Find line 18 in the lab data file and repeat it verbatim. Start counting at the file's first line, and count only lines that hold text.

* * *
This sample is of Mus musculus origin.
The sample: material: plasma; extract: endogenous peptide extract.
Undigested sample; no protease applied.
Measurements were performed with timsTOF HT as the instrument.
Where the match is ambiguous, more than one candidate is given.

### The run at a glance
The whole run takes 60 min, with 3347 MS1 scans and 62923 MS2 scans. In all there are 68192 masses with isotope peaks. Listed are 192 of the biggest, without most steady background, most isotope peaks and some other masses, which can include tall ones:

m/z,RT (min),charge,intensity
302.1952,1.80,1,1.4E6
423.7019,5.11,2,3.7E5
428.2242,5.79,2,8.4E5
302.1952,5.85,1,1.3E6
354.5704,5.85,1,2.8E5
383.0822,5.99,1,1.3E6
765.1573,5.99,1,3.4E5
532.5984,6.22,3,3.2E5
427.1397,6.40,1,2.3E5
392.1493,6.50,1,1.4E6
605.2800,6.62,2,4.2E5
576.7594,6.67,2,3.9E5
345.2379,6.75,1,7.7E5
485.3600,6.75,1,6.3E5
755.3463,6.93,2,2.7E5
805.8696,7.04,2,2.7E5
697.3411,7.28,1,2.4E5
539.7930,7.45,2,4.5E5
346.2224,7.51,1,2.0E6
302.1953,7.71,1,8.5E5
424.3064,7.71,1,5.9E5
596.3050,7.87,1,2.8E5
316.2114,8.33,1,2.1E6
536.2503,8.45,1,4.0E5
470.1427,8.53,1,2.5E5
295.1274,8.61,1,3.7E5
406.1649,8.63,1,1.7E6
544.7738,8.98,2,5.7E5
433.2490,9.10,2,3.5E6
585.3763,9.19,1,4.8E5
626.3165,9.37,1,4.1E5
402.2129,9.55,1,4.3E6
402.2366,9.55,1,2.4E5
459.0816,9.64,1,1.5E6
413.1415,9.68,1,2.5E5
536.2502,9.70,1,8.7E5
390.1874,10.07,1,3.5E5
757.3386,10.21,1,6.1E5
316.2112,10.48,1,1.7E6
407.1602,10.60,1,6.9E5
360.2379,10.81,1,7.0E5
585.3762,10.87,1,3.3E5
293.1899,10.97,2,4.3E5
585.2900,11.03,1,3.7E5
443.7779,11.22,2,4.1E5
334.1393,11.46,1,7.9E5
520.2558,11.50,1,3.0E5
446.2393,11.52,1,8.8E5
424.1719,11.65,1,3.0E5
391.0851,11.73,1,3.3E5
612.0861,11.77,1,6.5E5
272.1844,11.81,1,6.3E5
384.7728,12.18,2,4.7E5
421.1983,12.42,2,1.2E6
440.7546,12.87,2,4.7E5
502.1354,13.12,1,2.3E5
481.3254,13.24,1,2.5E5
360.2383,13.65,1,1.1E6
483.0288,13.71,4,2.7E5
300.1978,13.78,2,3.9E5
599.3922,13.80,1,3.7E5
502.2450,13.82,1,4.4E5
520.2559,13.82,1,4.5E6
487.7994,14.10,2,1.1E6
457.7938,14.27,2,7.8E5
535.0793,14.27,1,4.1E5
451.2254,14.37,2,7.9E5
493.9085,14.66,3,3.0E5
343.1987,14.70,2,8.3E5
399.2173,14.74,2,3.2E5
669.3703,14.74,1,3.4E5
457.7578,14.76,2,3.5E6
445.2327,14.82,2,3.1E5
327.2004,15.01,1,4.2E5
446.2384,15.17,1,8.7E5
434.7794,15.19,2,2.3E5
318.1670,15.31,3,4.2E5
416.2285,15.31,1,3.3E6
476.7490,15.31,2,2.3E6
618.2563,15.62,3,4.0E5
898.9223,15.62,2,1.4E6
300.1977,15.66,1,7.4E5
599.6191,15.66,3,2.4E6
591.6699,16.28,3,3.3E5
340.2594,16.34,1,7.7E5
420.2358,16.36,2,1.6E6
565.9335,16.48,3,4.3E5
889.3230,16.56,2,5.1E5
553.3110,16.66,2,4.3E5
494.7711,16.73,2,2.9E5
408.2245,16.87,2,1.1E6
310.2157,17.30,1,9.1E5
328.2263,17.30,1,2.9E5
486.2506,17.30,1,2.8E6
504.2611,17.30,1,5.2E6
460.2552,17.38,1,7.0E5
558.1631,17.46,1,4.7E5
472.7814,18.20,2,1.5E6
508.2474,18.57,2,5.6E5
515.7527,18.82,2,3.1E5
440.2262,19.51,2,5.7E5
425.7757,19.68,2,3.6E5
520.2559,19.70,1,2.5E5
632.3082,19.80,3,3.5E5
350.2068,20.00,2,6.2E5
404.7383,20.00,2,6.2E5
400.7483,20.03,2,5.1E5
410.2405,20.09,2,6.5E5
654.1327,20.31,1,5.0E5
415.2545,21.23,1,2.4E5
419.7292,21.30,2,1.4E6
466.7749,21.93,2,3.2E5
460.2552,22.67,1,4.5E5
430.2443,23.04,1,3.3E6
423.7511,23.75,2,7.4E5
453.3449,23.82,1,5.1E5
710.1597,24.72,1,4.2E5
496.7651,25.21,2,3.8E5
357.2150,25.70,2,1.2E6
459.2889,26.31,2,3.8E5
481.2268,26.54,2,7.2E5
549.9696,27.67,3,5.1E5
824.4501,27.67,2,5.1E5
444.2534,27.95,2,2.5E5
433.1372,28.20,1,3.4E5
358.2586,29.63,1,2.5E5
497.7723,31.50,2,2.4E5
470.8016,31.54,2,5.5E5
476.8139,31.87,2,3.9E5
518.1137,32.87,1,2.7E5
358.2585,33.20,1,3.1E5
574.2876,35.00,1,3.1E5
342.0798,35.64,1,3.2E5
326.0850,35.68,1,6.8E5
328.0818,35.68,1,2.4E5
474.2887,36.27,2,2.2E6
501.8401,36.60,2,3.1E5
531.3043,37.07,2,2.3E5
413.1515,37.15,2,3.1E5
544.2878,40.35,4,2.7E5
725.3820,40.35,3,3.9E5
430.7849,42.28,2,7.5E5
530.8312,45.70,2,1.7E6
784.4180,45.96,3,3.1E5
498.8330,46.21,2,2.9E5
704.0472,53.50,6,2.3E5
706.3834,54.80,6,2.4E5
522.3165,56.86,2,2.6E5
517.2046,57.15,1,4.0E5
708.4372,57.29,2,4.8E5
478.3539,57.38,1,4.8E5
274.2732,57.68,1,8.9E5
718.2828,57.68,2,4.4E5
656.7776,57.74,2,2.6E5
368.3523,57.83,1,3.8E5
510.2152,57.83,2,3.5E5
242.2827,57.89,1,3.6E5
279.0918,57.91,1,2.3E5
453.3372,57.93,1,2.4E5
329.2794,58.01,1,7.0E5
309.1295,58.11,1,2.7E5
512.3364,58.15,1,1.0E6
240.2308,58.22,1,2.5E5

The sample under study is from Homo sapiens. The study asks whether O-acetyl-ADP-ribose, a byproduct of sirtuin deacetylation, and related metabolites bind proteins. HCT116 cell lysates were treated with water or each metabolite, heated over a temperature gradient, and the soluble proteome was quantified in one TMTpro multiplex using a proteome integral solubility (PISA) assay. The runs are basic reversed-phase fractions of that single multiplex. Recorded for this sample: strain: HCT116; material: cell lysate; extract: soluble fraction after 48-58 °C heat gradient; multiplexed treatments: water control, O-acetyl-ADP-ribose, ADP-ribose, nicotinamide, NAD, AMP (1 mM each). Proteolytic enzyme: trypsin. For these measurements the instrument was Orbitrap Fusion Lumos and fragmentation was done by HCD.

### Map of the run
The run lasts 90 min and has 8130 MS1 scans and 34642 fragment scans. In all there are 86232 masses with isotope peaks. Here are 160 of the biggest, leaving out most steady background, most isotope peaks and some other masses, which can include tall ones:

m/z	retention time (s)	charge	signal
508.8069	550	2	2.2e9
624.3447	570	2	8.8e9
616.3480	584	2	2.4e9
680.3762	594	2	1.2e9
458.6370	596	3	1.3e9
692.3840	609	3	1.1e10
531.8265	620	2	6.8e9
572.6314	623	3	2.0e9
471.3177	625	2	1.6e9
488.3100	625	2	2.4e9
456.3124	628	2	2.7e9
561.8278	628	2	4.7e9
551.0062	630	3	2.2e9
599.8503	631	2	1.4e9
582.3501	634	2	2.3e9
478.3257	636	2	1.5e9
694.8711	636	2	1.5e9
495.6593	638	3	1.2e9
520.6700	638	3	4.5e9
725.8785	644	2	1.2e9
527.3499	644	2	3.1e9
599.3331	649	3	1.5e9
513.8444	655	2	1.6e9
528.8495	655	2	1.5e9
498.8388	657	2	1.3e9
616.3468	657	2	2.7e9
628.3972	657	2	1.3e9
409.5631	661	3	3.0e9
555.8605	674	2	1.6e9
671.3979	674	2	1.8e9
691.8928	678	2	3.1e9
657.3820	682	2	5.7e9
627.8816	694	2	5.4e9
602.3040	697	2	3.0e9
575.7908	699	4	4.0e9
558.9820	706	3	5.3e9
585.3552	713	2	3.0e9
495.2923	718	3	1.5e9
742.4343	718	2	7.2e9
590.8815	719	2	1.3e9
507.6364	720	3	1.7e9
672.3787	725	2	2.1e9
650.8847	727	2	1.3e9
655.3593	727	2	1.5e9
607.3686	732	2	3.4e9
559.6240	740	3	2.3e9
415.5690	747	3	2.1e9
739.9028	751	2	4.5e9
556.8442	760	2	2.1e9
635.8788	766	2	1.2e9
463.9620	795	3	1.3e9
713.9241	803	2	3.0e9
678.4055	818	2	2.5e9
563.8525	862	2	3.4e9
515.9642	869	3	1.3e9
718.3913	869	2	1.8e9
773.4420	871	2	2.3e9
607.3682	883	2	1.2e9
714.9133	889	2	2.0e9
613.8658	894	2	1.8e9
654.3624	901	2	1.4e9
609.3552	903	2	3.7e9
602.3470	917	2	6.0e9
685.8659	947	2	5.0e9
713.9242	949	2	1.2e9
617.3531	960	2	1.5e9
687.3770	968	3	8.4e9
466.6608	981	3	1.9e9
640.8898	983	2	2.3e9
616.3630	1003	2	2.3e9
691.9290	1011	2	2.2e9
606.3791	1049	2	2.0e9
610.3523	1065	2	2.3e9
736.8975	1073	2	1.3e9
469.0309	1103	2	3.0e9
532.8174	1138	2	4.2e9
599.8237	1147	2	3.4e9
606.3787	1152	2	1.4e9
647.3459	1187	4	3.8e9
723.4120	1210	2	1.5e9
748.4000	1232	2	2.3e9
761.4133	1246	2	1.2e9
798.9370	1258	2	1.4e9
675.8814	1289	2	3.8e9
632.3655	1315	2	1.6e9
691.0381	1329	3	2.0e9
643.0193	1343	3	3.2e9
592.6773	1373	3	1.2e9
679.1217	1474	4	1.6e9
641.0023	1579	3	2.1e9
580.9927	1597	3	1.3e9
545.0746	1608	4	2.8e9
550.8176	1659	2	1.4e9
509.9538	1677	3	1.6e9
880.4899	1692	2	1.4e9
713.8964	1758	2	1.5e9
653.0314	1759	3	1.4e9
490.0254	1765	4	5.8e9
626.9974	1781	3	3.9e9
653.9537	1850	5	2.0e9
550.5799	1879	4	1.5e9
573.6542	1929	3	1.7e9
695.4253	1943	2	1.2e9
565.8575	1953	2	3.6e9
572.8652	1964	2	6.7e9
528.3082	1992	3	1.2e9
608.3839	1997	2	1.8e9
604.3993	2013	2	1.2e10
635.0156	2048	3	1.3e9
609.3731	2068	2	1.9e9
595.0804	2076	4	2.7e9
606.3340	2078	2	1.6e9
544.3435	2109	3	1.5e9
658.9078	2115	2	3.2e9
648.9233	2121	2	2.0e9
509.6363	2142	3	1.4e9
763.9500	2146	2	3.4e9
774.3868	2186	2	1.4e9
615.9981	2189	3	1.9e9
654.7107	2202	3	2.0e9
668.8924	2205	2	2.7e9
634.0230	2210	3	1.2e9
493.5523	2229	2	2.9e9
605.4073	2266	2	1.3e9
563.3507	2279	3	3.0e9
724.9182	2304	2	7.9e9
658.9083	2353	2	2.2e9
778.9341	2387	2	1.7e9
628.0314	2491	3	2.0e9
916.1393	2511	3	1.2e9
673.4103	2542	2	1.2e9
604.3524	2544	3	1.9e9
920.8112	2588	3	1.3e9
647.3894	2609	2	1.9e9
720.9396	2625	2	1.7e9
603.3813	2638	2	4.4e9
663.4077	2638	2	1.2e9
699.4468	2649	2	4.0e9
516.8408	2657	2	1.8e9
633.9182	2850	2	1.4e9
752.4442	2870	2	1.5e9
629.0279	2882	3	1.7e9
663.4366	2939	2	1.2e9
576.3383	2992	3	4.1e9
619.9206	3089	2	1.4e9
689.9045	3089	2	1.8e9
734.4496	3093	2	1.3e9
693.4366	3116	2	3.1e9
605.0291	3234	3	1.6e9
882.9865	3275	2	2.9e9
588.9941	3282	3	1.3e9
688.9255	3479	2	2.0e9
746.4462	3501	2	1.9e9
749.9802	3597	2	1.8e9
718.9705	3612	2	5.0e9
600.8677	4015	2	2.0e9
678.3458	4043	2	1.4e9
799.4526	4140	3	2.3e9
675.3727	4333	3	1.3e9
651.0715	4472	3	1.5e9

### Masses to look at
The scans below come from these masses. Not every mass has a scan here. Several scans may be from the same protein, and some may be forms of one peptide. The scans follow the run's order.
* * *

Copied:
392.1493,6.50,1,1.4E6